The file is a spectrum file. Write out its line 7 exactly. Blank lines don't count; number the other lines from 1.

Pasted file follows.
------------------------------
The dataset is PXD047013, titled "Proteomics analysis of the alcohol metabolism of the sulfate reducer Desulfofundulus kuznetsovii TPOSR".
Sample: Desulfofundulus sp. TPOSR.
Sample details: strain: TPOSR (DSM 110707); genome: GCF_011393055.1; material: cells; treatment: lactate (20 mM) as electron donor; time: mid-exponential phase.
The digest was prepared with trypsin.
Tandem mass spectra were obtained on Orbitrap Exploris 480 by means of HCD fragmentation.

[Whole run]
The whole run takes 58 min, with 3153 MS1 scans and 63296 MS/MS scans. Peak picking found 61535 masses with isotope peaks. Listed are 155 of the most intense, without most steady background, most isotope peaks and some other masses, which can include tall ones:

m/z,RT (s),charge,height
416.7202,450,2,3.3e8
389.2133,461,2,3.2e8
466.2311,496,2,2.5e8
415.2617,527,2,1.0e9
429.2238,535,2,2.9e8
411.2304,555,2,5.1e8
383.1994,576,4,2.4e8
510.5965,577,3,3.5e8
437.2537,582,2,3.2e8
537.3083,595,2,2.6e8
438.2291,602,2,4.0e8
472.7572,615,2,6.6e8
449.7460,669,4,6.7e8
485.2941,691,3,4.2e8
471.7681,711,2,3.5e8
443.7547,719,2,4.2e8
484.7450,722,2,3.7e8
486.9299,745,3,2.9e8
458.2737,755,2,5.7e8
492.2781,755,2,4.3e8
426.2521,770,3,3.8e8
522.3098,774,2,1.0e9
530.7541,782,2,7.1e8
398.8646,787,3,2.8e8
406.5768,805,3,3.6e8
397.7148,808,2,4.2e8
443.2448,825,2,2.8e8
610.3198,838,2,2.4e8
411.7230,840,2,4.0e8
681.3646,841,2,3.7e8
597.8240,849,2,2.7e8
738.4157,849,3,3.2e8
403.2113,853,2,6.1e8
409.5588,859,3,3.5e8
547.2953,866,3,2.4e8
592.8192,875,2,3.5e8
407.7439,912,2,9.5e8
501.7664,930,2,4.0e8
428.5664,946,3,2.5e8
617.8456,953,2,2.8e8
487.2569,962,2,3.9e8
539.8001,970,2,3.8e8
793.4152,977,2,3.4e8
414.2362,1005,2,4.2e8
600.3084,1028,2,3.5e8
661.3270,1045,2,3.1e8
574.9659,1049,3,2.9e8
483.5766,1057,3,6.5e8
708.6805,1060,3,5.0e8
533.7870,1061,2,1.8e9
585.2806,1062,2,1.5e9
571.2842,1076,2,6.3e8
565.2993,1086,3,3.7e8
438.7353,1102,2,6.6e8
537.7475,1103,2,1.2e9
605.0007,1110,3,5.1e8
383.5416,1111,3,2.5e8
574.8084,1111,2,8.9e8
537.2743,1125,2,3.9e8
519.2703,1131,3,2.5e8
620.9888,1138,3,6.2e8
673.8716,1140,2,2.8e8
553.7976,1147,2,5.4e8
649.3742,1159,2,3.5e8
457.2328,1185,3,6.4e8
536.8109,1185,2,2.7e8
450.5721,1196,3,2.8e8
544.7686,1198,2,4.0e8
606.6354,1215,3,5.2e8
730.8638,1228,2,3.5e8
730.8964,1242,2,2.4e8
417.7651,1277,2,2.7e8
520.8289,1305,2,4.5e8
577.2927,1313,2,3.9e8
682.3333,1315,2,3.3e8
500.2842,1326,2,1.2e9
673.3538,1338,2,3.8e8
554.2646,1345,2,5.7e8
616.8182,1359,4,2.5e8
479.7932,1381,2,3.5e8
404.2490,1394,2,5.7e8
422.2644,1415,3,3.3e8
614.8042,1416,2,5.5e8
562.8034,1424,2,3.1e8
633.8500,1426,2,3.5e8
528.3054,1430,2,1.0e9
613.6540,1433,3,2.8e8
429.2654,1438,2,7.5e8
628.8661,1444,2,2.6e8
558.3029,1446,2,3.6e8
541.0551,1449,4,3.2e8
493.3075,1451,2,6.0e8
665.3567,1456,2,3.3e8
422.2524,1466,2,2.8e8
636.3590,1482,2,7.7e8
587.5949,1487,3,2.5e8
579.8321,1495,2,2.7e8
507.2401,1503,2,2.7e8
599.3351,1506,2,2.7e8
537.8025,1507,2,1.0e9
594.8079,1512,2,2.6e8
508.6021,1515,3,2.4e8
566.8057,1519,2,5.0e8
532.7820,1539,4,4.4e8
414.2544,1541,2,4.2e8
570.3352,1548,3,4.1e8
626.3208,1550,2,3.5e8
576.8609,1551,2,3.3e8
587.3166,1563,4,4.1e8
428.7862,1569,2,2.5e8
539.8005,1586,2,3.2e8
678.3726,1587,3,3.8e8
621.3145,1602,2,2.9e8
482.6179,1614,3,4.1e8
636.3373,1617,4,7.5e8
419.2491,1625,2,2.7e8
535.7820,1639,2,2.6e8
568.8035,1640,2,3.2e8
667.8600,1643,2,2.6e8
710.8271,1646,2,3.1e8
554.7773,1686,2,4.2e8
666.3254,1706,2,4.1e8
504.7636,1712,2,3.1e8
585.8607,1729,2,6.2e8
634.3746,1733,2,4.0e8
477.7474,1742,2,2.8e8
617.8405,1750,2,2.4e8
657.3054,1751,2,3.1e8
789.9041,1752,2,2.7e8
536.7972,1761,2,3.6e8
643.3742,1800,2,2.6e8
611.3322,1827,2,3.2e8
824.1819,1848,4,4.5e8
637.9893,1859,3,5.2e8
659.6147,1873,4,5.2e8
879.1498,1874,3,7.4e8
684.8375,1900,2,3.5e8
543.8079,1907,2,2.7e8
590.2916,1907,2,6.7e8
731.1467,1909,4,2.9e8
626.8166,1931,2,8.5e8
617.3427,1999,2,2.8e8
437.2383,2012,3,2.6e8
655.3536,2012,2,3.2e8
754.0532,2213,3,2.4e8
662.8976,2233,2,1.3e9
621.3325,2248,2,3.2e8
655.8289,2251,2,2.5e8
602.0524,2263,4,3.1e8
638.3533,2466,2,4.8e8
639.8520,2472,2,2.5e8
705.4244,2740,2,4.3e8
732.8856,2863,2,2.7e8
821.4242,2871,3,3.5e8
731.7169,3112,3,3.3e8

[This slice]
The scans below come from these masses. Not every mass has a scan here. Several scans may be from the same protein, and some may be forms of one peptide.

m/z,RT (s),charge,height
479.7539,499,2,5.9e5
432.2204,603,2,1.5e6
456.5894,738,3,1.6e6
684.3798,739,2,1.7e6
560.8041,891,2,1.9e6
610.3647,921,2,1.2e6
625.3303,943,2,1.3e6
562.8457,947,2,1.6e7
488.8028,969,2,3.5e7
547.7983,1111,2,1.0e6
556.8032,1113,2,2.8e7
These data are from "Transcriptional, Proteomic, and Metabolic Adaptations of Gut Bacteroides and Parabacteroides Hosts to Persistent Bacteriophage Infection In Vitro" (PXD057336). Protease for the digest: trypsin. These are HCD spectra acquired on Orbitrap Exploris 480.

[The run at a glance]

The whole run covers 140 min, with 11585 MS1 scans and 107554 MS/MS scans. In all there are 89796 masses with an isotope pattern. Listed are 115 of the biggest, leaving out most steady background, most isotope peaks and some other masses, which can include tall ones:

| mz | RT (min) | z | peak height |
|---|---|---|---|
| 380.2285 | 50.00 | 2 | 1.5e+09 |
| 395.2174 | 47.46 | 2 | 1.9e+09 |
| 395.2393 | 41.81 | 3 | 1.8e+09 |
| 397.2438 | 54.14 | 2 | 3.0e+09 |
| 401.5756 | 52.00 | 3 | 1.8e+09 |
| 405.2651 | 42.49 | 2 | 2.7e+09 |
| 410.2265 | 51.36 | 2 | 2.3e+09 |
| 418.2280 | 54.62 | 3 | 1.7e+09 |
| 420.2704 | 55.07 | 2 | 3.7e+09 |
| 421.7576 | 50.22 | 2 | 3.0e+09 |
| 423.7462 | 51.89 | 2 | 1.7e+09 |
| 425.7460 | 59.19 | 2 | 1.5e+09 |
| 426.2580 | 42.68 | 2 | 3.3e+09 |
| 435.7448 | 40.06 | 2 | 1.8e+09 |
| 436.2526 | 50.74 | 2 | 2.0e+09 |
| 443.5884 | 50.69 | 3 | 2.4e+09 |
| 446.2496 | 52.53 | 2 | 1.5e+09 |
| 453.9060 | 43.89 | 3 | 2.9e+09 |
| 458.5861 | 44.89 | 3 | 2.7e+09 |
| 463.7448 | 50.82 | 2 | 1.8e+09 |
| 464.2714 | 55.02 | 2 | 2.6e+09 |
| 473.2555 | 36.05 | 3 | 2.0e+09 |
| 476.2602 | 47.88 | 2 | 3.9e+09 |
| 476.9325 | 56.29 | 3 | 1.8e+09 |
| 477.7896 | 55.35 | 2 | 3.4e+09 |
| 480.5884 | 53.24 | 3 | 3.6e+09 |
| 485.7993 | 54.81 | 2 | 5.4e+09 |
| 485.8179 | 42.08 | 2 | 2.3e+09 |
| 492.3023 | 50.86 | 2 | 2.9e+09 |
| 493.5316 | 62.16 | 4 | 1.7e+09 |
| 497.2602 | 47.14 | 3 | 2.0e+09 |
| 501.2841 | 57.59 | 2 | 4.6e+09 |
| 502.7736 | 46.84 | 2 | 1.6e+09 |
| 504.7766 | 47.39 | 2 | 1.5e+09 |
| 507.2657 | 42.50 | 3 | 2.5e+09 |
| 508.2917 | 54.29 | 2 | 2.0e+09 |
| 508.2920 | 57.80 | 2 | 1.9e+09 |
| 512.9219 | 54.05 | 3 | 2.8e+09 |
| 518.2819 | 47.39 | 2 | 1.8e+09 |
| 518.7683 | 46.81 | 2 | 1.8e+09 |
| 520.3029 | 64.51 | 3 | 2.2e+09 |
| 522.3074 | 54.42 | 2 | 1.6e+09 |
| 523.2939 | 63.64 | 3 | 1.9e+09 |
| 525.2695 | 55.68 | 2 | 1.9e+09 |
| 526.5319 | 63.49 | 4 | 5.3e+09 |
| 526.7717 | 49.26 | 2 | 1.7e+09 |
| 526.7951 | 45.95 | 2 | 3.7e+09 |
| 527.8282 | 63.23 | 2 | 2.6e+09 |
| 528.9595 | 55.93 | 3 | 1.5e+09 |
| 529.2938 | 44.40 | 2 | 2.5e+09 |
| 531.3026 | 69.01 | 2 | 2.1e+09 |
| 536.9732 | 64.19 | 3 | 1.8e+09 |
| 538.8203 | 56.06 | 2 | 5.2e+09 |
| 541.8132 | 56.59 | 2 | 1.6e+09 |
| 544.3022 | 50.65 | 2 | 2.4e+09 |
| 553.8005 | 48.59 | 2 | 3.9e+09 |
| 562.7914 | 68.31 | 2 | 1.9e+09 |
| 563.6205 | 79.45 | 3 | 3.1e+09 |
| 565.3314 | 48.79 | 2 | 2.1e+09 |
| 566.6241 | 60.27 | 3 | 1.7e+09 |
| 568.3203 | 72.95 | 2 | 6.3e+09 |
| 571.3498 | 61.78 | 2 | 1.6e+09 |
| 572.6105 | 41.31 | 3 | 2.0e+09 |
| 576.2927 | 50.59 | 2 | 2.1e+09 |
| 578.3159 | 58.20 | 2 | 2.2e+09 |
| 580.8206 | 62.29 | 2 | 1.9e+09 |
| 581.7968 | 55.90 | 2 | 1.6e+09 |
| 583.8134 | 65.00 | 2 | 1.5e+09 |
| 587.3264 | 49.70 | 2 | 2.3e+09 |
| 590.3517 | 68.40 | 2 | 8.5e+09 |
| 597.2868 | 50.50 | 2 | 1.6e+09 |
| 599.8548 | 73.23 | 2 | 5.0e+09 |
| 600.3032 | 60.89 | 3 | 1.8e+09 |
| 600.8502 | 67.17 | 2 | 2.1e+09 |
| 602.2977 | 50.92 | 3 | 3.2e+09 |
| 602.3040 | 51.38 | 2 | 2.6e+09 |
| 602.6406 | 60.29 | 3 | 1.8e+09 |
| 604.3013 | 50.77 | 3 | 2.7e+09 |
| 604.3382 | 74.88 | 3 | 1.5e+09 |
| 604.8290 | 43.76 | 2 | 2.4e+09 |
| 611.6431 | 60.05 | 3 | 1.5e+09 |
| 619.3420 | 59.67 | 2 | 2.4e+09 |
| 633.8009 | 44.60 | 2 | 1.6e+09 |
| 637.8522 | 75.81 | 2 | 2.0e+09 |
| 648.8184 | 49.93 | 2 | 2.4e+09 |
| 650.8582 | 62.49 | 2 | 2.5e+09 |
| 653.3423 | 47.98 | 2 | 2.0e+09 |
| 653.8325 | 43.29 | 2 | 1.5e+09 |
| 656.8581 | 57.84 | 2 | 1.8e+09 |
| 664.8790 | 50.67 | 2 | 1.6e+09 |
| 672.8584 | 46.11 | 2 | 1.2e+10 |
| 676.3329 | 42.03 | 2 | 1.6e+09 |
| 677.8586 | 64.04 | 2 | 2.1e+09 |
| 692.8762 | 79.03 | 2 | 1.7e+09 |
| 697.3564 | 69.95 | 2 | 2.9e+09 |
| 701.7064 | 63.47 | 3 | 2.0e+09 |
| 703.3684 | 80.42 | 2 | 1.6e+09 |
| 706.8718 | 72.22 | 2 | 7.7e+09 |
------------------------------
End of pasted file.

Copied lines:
The whole run takes 58 min, with 3153 MS1 scans and 63296 MS/MS scans. Peak picking found 61535 masses with isotope peaks. Listed are 155 of the most intense, without most steady background, most isotope peaks and some other masses, which can include tall ones: